United States v. Male Juvenile

280 F.3d 1008 (2002)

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United States v. Male Juvenile

United States Court of Appeals for the Ninth Circuit
280 F.3d 1008 (2002)

Facts

Pierre Y. (defendant) was a Native American juvenile. The Fort Peck Tribal Police (the police) detained Pierre for breaking into Kae Spottedbull’s house and stealing her property. Pierre confessed. Later, the police detained Pierre for breaking into Derek Bridges’ house and stealing his property. Pierre confessed. Pierre was tried in the Fort Peck Tribal Court Youth Court (the tribal court) for breaking into Spottedbull’s house and stealing her property. The tribal court found that Pierre was guilty and sentenced him to 90 days for theft and 90 days for burglary, to be served consecutively. Two months later, the United States (plaintiff) charged Pierre in federal district court with two counts of juvenile delinquency in relation to breaking into Spottedbull’s house and stealing her property and breaking into Bridges’ house and stealing his property. The court found that Pierre committed both break-ins and adjudged him to be a juvenile delinquent. The federal trial court sentenced Pierre to 24 months in custody. Pierre appealed. One of his arguments was that the federal prosecution in federal district court violated the Fifth Amendment prohibition against double jeopardy because he had already been tried and convicted for theft and burglary of Spottedbull’s house and property.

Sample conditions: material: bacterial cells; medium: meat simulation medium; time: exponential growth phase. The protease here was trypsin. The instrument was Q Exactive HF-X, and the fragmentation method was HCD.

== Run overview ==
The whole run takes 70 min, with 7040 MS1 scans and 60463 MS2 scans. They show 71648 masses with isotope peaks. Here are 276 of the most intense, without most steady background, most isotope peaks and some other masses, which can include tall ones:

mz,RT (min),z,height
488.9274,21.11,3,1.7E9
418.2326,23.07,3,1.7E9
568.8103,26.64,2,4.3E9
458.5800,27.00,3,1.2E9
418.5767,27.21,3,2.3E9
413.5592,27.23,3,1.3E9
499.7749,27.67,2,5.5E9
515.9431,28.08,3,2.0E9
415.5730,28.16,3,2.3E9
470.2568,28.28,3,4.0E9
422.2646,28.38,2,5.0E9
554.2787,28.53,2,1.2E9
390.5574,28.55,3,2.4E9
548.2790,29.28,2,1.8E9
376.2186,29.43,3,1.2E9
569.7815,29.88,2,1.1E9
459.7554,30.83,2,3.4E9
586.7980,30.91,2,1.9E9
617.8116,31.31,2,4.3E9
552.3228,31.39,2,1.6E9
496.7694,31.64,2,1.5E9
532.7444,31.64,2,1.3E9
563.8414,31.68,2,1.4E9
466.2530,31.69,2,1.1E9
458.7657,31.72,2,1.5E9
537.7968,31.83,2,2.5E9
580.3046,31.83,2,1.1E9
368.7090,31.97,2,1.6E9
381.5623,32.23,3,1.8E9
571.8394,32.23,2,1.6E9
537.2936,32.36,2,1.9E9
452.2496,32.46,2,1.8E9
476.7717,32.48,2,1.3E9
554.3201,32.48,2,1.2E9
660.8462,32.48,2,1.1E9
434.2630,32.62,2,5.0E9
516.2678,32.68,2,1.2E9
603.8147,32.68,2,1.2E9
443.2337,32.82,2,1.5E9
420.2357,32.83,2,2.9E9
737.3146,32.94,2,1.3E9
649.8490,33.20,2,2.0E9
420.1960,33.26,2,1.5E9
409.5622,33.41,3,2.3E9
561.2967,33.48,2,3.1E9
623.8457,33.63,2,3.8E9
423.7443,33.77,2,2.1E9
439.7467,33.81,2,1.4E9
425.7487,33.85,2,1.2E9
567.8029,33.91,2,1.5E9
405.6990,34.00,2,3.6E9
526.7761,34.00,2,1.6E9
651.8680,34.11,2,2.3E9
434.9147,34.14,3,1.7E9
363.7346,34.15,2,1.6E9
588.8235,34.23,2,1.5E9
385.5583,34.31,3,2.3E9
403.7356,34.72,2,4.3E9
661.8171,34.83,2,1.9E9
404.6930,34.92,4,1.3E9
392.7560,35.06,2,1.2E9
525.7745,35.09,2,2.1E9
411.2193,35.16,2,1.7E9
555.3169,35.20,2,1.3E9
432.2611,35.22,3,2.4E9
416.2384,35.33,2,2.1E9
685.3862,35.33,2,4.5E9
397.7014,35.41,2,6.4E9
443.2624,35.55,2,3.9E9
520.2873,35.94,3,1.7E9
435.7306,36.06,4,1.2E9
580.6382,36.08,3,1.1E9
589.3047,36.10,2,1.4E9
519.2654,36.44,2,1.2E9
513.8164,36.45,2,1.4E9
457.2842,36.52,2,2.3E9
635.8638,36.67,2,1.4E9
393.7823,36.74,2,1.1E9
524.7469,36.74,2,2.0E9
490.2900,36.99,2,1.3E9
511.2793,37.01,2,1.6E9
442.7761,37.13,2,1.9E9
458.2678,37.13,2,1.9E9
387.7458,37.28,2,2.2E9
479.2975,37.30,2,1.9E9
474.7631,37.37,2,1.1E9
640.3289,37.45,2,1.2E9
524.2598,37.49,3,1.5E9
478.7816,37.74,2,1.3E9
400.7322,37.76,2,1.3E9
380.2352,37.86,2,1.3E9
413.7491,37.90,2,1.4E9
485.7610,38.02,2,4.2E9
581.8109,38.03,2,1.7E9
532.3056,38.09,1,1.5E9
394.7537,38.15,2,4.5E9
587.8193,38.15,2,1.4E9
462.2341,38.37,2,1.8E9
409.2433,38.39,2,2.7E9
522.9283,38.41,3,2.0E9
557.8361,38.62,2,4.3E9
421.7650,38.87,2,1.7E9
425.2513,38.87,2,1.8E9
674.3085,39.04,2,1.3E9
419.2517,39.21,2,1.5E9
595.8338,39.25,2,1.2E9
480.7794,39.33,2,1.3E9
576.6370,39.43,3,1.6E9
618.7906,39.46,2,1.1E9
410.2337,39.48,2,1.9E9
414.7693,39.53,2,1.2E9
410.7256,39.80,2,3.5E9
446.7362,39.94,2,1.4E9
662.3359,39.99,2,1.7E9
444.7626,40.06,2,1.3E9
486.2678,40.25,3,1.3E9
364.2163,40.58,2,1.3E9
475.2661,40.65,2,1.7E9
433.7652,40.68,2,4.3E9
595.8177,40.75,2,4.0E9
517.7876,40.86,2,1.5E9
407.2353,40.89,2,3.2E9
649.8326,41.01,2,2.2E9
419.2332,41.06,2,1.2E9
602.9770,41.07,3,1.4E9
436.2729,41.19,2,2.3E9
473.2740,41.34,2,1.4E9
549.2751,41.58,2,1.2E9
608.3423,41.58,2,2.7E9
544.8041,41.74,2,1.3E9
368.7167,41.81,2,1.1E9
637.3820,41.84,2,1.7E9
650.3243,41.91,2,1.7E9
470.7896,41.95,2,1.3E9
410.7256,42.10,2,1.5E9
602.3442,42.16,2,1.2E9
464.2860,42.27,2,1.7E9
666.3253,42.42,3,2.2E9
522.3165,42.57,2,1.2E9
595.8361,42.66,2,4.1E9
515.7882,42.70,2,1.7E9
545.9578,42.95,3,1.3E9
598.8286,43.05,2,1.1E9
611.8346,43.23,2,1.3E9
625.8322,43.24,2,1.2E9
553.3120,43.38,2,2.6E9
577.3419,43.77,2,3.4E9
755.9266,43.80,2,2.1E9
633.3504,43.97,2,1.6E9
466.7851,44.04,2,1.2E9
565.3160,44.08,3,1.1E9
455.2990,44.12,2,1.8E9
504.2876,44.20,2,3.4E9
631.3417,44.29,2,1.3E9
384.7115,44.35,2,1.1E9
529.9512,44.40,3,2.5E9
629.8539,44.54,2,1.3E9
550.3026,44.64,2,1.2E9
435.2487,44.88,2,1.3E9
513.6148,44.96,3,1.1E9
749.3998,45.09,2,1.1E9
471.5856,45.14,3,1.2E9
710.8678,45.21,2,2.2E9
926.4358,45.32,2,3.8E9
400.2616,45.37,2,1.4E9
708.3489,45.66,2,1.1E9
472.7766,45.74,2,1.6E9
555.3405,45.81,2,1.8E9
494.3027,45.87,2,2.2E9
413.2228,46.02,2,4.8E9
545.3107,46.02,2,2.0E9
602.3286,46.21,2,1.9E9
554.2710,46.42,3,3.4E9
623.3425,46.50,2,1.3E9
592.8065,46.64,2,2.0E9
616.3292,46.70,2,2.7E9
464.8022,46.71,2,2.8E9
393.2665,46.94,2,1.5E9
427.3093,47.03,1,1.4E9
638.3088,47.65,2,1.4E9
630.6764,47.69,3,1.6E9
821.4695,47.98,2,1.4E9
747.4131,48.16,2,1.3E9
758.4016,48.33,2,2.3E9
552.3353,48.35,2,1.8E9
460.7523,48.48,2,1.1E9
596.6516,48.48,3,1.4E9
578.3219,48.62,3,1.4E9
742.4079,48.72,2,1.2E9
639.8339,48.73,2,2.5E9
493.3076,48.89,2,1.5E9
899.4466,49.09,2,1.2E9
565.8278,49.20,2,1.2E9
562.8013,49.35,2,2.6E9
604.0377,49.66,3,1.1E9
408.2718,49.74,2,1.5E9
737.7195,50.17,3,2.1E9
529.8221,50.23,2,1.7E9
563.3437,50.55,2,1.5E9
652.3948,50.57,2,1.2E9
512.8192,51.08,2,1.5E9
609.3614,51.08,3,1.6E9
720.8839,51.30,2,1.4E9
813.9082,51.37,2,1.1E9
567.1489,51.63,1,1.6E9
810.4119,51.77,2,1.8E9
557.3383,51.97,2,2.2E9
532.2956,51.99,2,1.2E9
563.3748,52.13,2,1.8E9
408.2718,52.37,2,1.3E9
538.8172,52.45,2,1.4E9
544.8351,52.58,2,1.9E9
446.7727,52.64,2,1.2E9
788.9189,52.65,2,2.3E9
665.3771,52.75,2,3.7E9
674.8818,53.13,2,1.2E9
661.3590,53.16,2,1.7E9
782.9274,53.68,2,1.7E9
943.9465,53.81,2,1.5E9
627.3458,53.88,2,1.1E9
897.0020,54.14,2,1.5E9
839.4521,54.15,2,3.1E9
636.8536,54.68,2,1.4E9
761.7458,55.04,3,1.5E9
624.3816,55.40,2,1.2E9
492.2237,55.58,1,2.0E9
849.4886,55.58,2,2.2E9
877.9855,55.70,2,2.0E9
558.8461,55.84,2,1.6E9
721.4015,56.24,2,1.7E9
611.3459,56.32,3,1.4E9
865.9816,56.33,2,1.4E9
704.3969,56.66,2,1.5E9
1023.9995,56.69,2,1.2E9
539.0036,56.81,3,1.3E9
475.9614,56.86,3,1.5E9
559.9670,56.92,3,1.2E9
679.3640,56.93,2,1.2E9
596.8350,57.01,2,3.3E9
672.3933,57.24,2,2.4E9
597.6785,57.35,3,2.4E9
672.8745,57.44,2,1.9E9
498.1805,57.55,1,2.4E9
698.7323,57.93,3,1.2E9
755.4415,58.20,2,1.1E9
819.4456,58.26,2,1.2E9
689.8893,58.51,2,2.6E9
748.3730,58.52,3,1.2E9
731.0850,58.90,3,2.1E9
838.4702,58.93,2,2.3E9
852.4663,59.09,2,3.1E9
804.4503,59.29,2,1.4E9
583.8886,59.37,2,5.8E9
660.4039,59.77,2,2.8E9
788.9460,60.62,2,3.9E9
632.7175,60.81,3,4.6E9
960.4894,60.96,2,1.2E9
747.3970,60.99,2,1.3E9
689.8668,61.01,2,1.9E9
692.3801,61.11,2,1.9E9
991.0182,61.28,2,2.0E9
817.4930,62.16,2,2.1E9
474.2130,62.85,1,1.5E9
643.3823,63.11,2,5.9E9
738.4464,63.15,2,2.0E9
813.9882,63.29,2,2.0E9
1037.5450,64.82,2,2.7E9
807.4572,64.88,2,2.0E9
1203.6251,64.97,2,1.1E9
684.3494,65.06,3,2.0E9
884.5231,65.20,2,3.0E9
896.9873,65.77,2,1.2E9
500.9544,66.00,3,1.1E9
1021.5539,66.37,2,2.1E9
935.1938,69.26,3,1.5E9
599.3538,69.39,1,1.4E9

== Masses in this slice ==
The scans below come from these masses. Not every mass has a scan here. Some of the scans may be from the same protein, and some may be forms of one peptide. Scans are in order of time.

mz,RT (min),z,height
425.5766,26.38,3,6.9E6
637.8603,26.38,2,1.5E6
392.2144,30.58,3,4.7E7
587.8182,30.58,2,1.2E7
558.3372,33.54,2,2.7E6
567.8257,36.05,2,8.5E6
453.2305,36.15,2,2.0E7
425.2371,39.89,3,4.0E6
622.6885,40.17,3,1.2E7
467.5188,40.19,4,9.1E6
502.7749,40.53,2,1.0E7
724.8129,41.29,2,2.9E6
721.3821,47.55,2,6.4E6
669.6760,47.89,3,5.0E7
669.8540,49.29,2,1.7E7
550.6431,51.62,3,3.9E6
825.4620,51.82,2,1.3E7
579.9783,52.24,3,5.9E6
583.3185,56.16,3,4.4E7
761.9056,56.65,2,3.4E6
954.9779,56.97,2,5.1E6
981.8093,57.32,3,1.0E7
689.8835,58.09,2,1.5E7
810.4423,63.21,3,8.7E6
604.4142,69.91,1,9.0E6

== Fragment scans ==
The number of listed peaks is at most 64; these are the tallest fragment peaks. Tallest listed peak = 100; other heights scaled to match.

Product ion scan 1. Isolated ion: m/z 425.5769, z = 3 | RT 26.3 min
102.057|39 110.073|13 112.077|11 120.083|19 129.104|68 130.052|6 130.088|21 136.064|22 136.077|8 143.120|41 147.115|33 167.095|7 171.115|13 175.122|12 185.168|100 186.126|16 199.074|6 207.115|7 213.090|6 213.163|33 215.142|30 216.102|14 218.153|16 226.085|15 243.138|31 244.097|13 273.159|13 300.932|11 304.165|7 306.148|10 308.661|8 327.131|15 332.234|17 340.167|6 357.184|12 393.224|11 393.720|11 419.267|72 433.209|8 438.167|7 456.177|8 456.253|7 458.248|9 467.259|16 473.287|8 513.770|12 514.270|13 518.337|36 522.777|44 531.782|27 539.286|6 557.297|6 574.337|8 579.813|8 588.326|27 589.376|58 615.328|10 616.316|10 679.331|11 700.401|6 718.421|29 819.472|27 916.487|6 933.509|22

Rule of Law

Issue

Holding and Reasoning (Brunetti, J.)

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